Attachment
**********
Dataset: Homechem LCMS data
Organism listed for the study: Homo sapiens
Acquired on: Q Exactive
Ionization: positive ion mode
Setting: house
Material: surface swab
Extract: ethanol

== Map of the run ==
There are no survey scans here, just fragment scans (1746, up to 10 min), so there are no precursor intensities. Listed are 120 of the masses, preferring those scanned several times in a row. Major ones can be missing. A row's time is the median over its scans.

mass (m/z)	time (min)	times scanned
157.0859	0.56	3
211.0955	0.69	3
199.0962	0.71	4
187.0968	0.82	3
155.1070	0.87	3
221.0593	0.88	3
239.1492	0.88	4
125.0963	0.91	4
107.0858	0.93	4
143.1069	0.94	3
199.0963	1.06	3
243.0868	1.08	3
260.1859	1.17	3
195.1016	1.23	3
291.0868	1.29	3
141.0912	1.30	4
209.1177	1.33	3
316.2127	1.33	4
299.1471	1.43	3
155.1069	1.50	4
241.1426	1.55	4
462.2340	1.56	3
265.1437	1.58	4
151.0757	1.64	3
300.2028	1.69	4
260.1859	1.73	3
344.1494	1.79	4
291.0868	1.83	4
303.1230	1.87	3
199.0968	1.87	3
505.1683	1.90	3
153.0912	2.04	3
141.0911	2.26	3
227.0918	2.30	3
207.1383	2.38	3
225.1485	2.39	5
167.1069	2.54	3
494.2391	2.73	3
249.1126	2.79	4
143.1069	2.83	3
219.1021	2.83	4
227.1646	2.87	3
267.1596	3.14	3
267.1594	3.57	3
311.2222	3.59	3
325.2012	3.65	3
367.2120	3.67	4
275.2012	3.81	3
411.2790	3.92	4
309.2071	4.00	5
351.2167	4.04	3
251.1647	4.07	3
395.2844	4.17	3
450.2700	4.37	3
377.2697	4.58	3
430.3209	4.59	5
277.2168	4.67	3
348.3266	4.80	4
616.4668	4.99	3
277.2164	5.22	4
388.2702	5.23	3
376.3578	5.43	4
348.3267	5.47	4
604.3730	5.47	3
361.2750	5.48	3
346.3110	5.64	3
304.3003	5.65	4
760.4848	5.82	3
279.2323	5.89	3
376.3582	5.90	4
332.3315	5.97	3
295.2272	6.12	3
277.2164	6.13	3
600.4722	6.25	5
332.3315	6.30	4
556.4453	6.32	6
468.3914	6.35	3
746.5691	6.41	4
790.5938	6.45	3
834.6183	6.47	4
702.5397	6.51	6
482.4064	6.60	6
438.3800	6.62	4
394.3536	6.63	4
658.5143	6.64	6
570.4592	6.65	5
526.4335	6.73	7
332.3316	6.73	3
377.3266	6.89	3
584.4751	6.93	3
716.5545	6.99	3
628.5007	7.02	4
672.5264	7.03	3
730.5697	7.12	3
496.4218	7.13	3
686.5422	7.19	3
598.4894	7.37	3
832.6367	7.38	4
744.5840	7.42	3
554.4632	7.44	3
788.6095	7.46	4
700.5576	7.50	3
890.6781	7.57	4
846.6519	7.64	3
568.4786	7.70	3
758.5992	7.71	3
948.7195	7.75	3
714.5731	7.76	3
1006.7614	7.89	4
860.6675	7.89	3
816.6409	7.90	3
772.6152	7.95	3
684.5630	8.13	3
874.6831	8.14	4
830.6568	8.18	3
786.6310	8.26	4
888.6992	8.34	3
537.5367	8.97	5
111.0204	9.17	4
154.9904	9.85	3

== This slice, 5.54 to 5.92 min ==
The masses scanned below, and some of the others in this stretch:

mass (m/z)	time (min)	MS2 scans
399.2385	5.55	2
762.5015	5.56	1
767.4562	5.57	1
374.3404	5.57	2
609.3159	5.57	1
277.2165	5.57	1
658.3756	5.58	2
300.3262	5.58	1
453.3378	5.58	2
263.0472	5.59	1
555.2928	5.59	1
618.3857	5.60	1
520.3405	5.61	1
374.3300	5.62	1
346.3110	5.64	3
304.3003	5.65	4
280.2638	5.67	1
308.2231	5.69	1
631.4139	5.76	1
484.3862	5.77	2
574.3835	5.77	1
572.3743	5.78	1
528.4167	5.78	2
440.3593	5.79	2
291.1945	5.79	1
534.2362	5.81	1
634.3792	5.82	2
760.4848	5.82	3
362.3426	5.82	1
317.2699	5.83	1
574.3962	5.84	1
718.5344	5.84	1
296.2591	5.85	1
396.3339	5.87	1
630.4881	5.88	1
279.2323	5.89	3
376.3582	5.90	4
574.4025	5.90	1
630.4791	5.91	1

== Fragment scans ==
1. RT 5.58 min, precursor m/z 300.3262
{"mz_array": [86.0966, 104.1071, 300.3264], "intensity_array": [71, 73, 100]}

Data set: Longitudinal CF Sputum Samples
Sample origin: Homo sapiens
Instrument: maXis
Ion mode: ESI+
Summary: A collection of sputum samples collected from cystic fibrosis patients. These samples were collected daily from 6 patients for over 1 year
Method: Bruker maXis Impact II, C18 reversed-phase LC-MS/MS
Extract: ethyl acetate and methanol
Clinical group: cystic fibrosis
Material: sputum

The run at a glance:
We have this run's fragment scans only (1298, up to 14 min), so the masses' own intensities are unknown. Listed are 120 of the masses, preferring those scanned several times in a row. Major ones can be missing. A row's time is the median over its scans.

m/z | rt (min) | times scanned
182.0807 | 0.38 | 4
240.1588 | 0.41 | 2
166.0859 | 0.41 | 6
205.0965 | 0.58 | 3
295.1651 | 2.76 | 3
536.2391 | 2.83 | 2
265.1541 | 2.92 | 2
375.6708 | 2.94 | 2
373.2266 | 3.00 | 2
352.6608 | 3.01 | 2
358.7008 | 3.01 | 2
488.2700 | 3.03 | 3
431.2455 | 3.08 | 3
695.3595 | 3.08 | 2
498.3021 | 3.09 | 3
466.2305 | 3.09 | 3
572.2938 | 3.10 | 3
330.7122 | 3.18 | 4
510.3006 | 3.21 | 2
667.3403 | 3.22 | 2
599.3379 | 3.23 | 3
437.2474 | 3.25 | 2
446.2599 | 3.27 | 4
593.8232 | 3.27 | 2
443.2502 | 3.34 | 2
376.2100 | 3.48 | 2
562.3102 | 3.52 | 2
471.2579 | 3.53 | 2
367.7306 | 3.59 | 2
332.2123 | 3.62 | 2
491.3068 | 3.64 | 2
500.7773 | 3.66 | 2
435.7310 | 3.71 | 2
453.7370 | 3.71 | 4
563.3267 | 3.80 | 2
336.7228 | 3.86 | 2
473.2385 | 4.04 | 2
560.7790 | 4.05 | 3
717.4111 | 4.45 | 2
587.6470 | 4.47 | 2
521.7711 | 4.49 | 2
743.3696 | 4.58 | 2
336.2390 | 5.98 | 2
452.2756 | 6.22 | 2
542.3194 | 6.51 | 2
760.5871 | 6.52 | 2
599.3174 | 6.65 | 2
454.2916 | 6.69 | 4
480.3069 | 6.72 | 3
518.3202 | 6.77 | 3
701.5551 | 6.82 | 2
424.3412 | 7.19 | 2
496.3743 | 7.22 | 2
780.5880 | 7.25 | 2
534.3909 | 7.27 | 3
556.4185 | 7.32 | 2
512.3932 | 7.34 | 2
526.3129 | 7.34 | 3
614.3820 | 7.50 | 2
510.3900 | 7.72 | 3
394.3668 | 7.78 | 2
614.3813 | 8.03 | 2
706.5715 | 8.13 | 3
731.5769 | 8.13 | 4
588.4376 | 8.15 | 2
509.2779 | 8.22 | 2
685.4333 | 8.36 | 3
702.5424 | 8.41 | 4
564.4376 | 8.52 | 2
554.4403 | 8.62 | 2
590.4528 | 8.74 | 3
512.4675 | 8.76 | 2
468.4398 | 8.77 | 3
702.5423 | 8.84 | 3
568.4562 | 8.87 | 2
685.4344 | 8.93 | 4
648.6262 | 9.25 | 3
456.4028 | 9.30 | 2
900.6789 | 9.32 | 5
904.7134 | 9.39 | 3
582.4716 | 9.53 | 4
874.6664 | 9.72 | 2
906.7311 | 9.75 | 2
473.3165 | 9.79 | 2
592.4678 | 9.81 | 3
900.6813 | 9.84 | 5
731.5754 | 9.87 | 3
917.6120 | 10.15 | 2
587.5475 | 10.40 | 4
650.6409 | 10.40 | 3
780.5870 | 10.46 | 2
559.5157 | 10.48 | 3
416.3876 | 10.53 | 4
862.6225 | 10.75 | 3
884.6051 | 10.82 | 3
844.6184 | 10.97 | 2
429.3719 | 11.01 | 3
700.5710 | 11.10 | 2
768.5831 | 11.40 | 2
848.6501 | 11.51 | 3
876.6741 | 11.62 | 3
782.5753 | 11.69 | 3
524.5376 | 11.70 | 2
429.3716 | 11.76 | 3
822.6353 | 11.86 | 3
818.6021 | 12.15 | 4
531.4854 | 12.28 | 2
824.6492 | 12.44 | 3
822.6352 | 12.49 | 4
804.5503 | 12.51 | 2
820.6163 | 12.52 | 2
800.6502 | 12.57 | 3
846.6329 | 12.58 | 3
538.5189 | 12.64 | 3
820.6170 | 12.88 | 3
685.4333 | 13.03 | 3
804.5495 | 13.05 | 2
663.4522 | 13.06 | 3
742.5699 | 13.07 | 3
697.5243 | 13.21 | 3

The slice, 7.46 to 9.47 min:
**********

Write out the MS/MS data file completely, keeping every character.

Dataset: Homechem LCMS data
Organism listed for the study: Homo sapiens
Acquired on: Q Exactive
Ionization: positive ion mode
Setting: house
Material: surface swab
Extract: ethanol

== Map of the run ==
There are no survey scans here, just fragment scans (1746, up to 10 min), so there are no precursor intensities. Listed are 120 of the masses, preferring those scanned several times in a row. Major ones can be missing. A row's time is the median over its scans.

mass (m/z)	time (min)	times scanned
157.0859	0.56	3
211.0955	0.69	3
199.0962	0.71	4
187.0968	0.82	3
155.1070	0.87	3
221.0593	0.88	3
239.1492	0.88	4
125.0963	0.91	4
107.0858	0.93	4
143.1069	0.94	3
199.0963	1.06	3
243.0868	1.08	3
260.1859	1.17	3
195.1016	1.23	3
291.0868	1.29	3
141.0912	1.30	4
209.1177	1.33	3
316.2127	1.33	4
299.1471	1.43	3
155.1069	1.50	4
241.1426	1.55	4
462.2340	1.56	3
265.1437	1.58	4
151.0757	1.64	3
300.2028	1.69	4
260.1859	1.73	3
344.1494	1.79	4
291.0868	1.83	4
303.1230	1.87	3
199.0968	1.87	3
505.1683	1.90	3
153.0912	2.04	3
141.0911	2.26	3
227.0918	2.30	3
207.1383	2.38	3
225.1485	2.39	5
167.1069	2.54	3
494.2391	2.73	3
249.1126	2.79	4
143.1069	2.83	3
219.1021	2.83	4
227.1646	2.87	3
267.1596	3.14	3
267.1594	3.57	3
311.2222	3.59	3
325.2012	3.65	3
367.2120	3.67	4
275.2012	3.81	3
411.2790	3.92	4
309.2071	4.00	5
351.2167	4.04	3
251.1647	4.07	3
395.2844	4.17	3
450.2700	4.37	3
377.2697	4.58	3
430.3209	4.59	5
277.2168	4.67	3
348.3266	4.80	4
616.4668	4.99	3
277.2164	5.22	4
388.2702	5.23	3
376.3578	5.43	4
348.3267	5.47	4
604.3730	5.47	3
361.2750	5.48	3
346.3110	5.64	3
304.3003	5.65	4
760.4848	5.82	3
279.2323	5.89	3
376.3582	5.90	4
332.3315	5.97	3
295.2272	6.12	3
277.2164	6.13	3
600.4722	6.25	5
332.3315	6.30	4
556.4453	6.32	6
468.3914	6.35	3
746.5691	6.41	4
790.5938	6.45	3
834.6183	6.47	4
702.5397	6.51	6
482.4064	6.60	6
438.3800	6.62	4
394.3536	6.63	4
658.5143	6.64	6
570.4592	6.65	5
526.4335	6.73	7
332.3316	6.73	3
377.3266	6.89	3
584.4751	6.93	3
716.5545	6.99	3
628.5007	7.02	4
672.5264	7.03	3
730.5697	7.12	3
496.4218	7.13	3
686.5422	7.19	3
598.4894	7.37	3
832.6367	7.38	4
744.5840	7.42	3
554.4632	7.44	3
788.6095	7.46	4
700.5576	7.50	3
890.6781	7.57	4
846.6519	7.64	3
568.4786	7.70	3
758.5992	7.71	3
948.7195	7.75	3
714.5731	7.76	3
1006.7614	7.89	4
860.6675	7.89	3
816.6409	7.90	3
772.6152	7.95	3
684.5630	8.13	3
874.6831	8.14	4
830.6568	8.18	3
786.6310	8.26	4
888.6992	8.34	3
537.5367	8.97	5
111.0204	9.17	4
154.9904	9.85	3

== This slice, 5.54 to 5.92 min ==
The masses scanned below, and some of the others in this stretch:

mass (m/z)	time (min)	MS2 scans
399.2385	5.55	2
762.5015	5.56	1
767.4562	5.57	1
374.3404	5.57	2
609.3159	5.57	1
277.2165	5.57	1
658.3756	5.58	2
300.3262	5.58	1
453.3378	5.58	2
263.0472	5.59	1
555.2928	5.59	1
618.3857	5.60	1
520.3405	5.61	1
374.3300	5.62	1
346.3110	5.64	3
304.3003	5.65	4
280.2638	5.67	1
308.2231	5.69	1
631.4139	5.76	1
484.3862	5.77	2
574.3835	5.77	1
572.3743	5.78	1
528.4167	5.78	2
440.3593	5.79	2
291.1945	5.79	1
534.2362	5.81	1
634.3792	5.82	2
760.4848	5.82	3
362.3426	5.82	1
317.2699	5.83	1
574.3962	5.84	1
718.5344	5.84	1
296.2591	5.85	1
396.3339	5.87	1
630.4881	5.88	1
279.2323	5.89	3
376.3582	5.90	4
574.4025	5.90	1
630.4791	5.91	1

== Fragment scans ==
1. RT 5.58 min, precursor m/z 300.3262
{"mz_array": [86.0966, 104.1071, 300.3264], "intensity_array": [71, 73, 100]}

Data set: Longitudinal CF Sputum Samples
Sample origin: Homo sapiens
Instrument: maXis
Ion mode: ESI+
Summary: A collection of sputum samples collected from cystic fibrosis patients. These samples were collected daily from 6 patients for over 1 year
Method: Bruker maXis Impact II, C18 reversed-phase LC-MS/MS
Extract: ethyl acetate and methanol
Clinical group: cystic fibrosis
Material: sputum

The run at a glance:
We have this run's fragment scans only (1298, up to 14 min), so the masses' own intensities are unknown. Listed are 120 of the masses, preferring those scanned several times in a row. Major ones can be missing. A row's time is the median over its scans.

m/z | rt (min) | times scanned
182.0807 | 0.38 | 4
240.1588 | 0.41 | 2
166.0859 | 0.41 | 6
205.0965 | 0.58 | 3
295.1651 | 2.76 | 3
536.2391 | 2.83 | 2
265.1541 | 2.92 | 2
375.6708 | 2.94 | 2
373.2266 | 3.00 | 2
352.6608 | 3.01 | 2
358.7008 | 3.01 | 2
488.2700 | 3.03 | 3
431.2455 | 3.08 | 3
695.3595 | 3.08 | 2
498.3021 | 3.09 | 3
466.2305 | 3.09 | 3
572.2938 | 3.10 | 3
330.7122 | 3.18 | 4
510.3006 | 3.21 | 2
667.3403 | 3.22 | 2
599.3379 | 3.23 | 3
437.2474 | 3.25 | 2
446.2599 | 3.27 | 4
593.8232 | 3.27 | 2
443.2502 | 3.34 | 2
376.2100 | 3.48 | 2
562.3102 | 3.52 | 2
471.2579 | 3.53 | 2
367.7306 | 3.59 | 2
332.2123 | 3.62 | 2
491.3068 | 3.64 | 2
500.7773 | 3.66 | 2
435.7310 | 3.71 | 2
453.7370 | 3.71 | 4
563.3267 | 3.80 | 2
336.7228 | 3.86 | 2
473.2385 | 4.04 | 2
560.7790 | 4.05 | 3
717.4111 | 4.45 | 2
587.6470 | 4.47 | 2
521.7711 | 4.49 | 2
743.3696 | 4.58 | 2
336.2390 | 5.98 | 2
452.2756 | 6.22 | 2
542.3194 | 6.51 | 2
760.5871 | 6.52 | 2
599.3174 | 6.65 | 2
454.2916 | 6.69 | 4
480.3069 | 6.72 | 3
518.3202 | 6.77 | 3
701.5551 | 6.82 | 2
424.3412 | 7.19 | 2
496.3743 | 7.22 | 2
780.5880 | 7.25 | 2
534.3909 | 7.27 | 3
556.4185 | 7.32 | 2
512.3932 | 7.34 | 2
526.3129 | 7.34 | 3
614.3820 | 7.50 | 2
510.3900 | 7.72 | 3
394.3668 | 7.78 | 2
614.3813 | 8.03 | 2
706.5715 | 8.13 | 3
731.5769 | 8.13 | 4
588.4376 | 8.15 | 2
509.2779 | 8.22 | 2
685.4333 | 8.36 | 3
702.5424 | 8.41 | 4
564.4376 | 8.52 | 2
554.4403 | 8.62 | 2
590.4528 | 8.74 | 3
512.4675 | 8.76 | 2
468.4398 | 8.77 | 3
702.5423 | 8.84 | 3
568.4562 | 8.87 | 2
685.4344 | 8.93 | 4
648.6262 | 9.25 | 3
456.4028 | 9.30 | 2
900.6789 | 9.32 | 5
904.7134 | 9.39 | 3
582.4716 | 9.53 | 4
874.6664 | 9.72 | 2
906.7311 | 9.75 | 2
473.3165 | 9.79 | 2
592.4678 | 9.81 | 3
900.6813 | 9.84 | 5
731.5754 | 9.87 | 3
917.6120 | 10.15 | 2
587.5475 | 10.40 | 4
650.6409 | 10.40 | 3
780.5870 | 10.46 | 2
559.5157 | 10.48 | 3
416.3876 | 10.53 | 4
862.6225 | 10.75 | 3
884.6051 | 10.82 | 3
844.6184 | 10.97 | 2
429.3719 | 11.01 | 3
700.5710 | 11.10 | 2
768.5831 | 11.40 | 2
848.6501 | 11.51 | 3
876.6741 | 11.62 | 3
782.5753 | 11.69 | 3
524.5376 | 11.70 | 2
429.3716 | 11.76 | 3
822.6353 | 11.86 | 3
818.6021 | 12.15 | 4
531.4854 | 12.28 | 2
824.6492 | 12.44 | 3
822.6352 | 12.49 | 4
804.5503 | 12.51 | 2
820.6163 | 12.52 | 2
800.6502 | 12.57 | 3
846.6329 | 12.58 | 3
538.5189 | 12.64 | 3
820.6170 | 12.88 | 3
685.4333 | 13.03 | 3
804.5495 | 13.05 | 2
663.4522 | 13.06 | 3
742.5699 | 13.07 | 3
697.5243 | 13.21 | 3

The slice, 7.46 to 9.47 min: